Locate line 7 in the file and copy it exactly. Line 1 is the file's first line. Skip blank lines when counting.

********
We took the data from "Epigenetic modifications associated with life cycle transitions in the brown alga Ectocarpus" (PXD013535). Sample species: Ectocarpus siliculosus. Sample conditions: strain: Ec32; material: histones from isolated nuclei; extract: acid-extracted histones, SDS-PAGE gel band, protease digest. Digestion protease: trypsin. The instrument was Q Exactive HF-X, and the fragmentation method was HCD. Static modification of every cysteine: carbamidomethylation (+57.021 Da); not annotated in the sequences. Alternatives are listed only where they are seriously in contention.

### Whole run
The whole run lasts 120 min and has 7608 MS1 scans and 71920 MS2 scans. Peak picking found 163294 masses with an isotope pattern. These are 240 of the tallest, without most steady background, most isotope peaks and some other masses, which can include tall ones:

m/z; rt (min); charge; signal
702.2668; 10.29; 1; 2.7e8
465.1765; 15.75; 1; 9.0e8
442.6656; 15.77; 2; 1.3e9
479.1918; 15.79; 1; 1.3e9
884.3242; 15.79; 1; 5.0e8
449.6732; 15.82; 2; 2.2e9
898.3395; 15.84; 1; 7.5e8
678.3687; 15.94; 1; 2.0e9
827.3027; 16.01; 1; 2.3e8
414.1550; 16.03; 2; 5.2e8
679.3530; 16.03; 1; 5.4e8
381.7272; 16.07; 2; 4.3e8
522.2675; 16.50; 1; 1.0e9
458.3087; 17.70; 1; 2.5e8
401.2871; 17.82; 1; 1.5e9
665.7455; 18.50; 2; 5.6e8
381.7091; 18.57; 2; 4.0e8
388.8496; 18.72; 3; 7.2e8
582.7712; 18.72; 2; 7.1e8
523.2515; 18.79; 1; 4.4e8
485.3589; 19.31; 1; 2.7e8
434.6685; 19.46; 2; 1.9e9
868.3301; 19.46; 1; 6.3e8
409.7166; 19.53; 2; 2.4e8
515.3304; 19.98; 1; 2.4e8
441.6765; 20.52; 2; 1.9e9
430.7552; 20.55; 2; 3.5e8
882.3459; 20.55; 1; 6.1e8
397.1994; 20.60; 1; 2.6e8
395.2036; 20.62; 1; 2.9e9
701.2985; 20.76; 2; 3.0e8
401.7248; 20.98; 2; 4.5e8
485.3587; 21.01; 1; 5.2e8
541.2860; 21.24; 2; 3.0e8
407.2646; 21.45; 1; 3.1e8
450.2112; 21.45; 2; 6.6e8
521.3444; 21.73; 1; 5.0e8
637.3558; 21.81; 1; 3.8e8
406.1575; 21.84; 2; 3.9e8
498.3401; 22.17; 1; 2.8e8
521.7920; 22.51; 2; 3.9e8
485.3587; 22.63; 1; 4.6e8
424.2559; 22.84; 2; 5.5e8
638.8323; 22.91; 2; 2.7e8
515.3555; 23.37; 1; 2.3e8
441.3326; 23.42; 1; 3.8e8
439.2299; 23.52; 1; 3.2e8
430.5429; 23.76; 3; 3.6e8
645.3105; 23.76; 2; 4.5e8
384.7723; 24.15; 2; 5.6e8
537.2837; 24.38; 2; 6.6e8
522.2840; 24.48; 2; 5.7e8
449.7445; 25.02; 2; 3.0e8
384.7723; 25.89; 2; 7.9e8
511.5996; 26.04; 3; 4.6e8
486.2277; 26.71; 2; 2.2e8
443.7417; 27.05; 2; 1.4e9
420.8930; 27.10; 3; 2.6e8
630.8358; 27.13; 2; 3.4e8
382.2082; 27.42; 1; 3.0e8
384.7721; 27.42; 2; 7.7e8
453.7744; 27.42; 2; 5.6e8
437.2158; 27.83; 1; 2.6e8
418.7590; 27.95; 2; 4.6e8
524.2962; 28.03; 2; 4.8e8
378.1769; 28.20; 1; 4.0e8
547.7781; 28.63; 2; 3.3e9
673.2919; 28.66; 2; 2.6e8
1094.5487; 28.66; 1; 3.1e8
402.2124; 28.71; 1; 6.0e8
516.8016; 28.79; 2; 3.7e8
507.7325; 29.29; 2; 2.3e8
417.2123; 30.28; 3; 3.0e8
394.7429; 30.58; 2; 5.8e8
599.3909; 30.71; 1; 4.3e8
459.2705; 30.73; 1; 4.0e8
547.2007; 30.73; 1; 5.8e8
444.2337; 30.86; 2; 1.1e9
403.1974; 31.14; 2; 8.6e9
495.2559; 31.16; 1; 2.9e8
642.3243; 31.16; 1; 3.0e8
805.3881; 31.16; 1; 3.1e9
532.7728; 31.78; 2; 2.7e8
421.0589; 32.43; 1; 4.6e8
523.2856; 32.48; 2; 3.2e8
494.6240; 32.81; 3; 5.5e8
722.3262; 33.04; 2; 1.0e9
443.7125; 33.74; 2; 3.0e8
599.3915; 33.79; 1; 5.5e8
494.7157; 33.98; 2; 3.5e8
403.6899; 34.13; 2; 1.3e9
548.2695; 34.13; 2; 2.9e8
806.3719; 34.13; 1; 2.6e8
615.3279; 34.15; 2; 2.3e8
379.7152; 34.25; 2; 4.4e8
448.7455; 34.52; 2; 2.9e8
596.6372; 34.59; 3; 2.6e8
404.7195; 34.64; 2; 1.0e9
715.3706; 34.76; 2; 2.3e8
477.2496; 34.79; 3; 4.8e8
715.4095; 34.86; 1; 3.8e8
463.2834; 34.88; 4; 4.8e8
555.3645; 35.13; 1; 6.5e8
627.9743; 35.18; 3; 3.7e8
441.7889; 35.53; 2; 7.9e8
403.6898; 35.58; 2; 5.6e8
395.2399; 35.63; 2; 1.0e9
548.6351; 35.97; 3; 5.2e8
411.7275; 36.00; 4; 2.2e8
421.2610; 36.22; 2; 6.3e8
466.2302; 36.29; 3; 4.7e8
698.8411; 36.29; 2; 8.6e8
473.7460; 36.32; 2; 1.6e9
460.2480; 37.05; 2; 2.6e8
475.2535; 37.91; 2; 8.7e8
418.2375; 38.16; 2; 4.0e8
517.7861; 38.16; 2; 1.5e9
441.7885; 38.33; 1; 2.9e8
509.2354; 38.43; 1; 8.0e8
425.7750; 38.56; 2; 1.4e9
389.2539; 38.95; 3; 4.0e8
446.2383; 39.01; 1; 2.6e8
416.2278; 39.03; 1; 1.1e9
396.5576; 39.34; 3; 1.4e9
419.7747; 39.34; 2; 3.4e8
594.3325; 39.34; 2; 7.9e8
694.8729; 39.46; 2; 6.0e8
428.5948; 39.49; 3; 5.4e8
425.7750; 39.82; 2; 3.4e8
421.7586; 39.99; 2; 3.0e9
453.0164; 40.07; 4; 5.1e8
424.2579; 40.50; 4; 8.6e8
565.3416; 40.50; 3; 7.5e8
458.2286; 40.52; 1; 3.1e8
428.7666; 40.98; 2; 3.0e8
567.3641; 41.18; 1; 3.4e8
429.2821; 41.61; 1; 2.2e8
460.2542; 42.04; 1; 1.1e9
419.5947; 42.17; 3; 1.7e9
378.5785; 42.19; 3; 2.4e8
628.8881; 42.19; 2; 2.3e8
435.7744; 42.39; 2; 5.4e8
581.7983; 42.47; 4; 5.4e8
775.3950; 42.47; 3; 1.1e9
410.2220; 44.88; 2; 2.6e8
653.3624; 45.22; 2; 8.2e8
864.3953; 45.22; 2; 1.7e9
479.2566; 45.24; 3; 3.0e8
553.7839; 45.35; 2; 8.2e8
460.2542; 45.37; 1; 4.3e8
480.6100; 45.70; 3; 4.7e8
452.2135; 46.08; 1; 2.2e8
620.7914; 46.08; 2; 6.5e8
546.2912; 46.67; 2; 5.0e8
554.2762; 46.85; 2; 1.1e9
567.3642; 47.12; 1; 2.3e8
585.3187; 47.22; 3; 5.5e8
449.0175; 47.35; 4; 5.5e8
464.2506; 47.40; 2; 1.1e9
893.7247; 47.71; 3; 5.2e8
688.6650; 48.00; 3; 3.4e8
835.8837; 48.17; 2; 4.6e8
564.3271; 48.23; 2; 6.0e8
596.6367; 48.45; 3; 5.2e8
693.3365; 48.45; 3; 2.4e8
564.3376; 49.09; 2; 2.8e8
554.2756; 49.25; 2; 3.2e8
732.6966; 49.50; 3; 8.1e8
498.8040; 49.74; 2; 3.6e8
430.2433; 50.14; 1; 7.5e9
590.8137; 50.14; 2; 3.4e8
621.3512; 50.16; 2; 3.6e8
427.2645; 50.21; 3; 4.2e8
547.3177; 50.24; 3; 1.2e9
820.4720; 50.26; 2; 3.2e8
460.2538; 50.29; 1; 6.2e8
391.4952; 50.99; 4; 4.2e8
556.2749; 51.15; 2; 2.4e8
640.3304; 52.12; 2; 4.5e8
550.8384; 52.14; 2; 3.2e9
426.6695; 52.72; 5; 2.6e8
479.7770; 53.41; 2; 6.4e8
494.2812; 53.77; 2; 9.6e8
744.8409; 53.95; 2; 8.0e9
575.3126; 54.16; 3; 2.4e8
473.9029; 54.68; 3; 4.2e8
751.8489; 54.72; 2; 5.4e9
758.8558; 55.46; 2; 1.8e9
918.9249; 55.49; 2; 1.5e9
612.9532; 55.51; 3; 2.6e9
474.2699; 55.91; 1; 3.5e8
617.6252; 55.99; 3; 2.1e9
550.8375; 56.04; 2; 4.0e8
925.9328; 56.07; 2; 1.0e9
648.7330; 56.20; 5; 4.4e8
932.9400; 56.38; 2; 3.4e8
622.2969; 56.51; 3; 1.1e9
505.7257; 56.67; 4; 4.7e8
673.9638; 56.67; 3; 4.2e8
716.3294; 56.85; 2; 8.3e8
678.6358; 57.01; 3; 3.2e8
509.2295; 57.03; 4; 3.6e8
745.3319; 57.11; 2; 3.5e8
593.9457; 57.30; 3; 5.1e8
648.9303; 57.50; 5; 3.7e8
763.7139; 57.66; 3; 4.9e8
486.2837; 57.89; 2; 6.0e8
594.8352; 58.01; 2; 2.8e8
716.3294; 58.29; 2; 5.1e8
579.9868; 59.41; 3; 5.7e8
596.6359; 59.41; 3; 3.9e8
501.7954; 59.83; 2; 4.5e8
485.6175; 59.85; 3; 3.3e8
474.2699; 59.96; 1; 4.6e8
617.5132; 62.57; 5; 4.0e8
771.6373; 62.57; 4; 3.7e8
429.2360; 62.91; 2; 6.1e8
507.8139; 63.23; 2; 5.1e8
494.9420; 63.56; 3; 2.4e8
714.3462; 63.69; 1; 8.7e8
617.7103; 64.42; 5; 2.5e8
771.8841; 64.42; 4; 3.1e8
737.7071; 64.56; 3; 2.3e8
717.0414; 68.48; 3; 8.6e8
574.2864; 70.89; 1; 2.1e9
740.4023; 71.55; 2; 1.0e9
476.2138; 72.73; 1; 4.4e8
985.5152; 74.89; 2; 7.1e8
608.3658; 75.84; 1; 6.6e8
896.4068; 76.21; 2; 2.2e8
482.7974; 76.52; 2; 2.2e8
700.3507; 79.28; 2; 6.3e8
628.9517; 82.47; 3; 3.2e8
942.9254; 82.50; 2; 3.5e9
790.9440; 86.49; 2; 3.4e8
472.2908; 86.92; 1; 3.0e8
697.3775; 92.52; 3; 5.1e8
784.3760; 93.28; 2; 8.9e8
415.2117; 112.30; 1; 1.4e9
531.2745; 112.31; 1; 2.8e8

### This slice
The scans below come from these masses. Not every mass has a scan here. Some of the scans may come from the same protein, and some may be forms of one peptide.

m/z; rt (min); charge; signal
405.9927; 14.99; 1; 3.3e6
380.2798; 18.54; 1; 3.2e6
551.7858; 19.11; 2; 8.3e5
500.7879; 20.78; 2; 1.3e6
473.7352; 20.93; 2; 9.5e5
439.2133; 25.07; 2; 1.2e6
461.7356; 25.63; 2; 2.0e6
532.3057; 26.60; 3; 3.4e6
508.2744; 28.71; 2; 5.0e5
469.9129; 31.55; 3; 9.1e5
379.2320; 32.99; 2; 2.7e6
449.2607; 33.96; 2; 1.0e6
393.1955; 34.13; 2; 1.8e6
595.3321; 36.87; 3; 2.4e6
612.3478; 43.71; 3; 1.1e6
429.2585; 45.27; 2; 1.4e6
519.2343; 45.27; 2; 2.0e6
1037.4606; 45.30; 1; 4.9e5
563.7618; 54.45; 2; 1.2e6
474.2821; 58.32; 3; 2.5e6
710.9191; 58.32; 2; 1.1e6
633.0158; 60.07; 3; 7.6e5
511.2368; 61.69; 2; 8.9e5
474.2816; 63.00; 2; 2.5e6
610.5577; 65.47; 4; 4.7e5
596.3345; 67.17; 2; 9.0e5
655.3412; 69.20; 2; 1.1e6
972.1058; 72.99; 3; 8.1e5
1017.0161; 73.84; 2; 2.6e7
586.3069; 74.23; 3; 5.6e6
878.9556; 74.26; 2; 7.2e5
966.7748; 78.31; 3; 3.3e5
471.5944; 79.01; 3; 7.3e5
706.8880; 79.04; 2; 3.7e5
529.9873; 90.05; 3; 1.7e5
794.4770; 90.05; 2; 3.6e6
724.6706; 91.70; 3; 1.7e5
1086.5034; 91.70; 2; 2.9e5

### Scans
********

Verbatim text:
442.6656; 15.77; 2; 1.3e9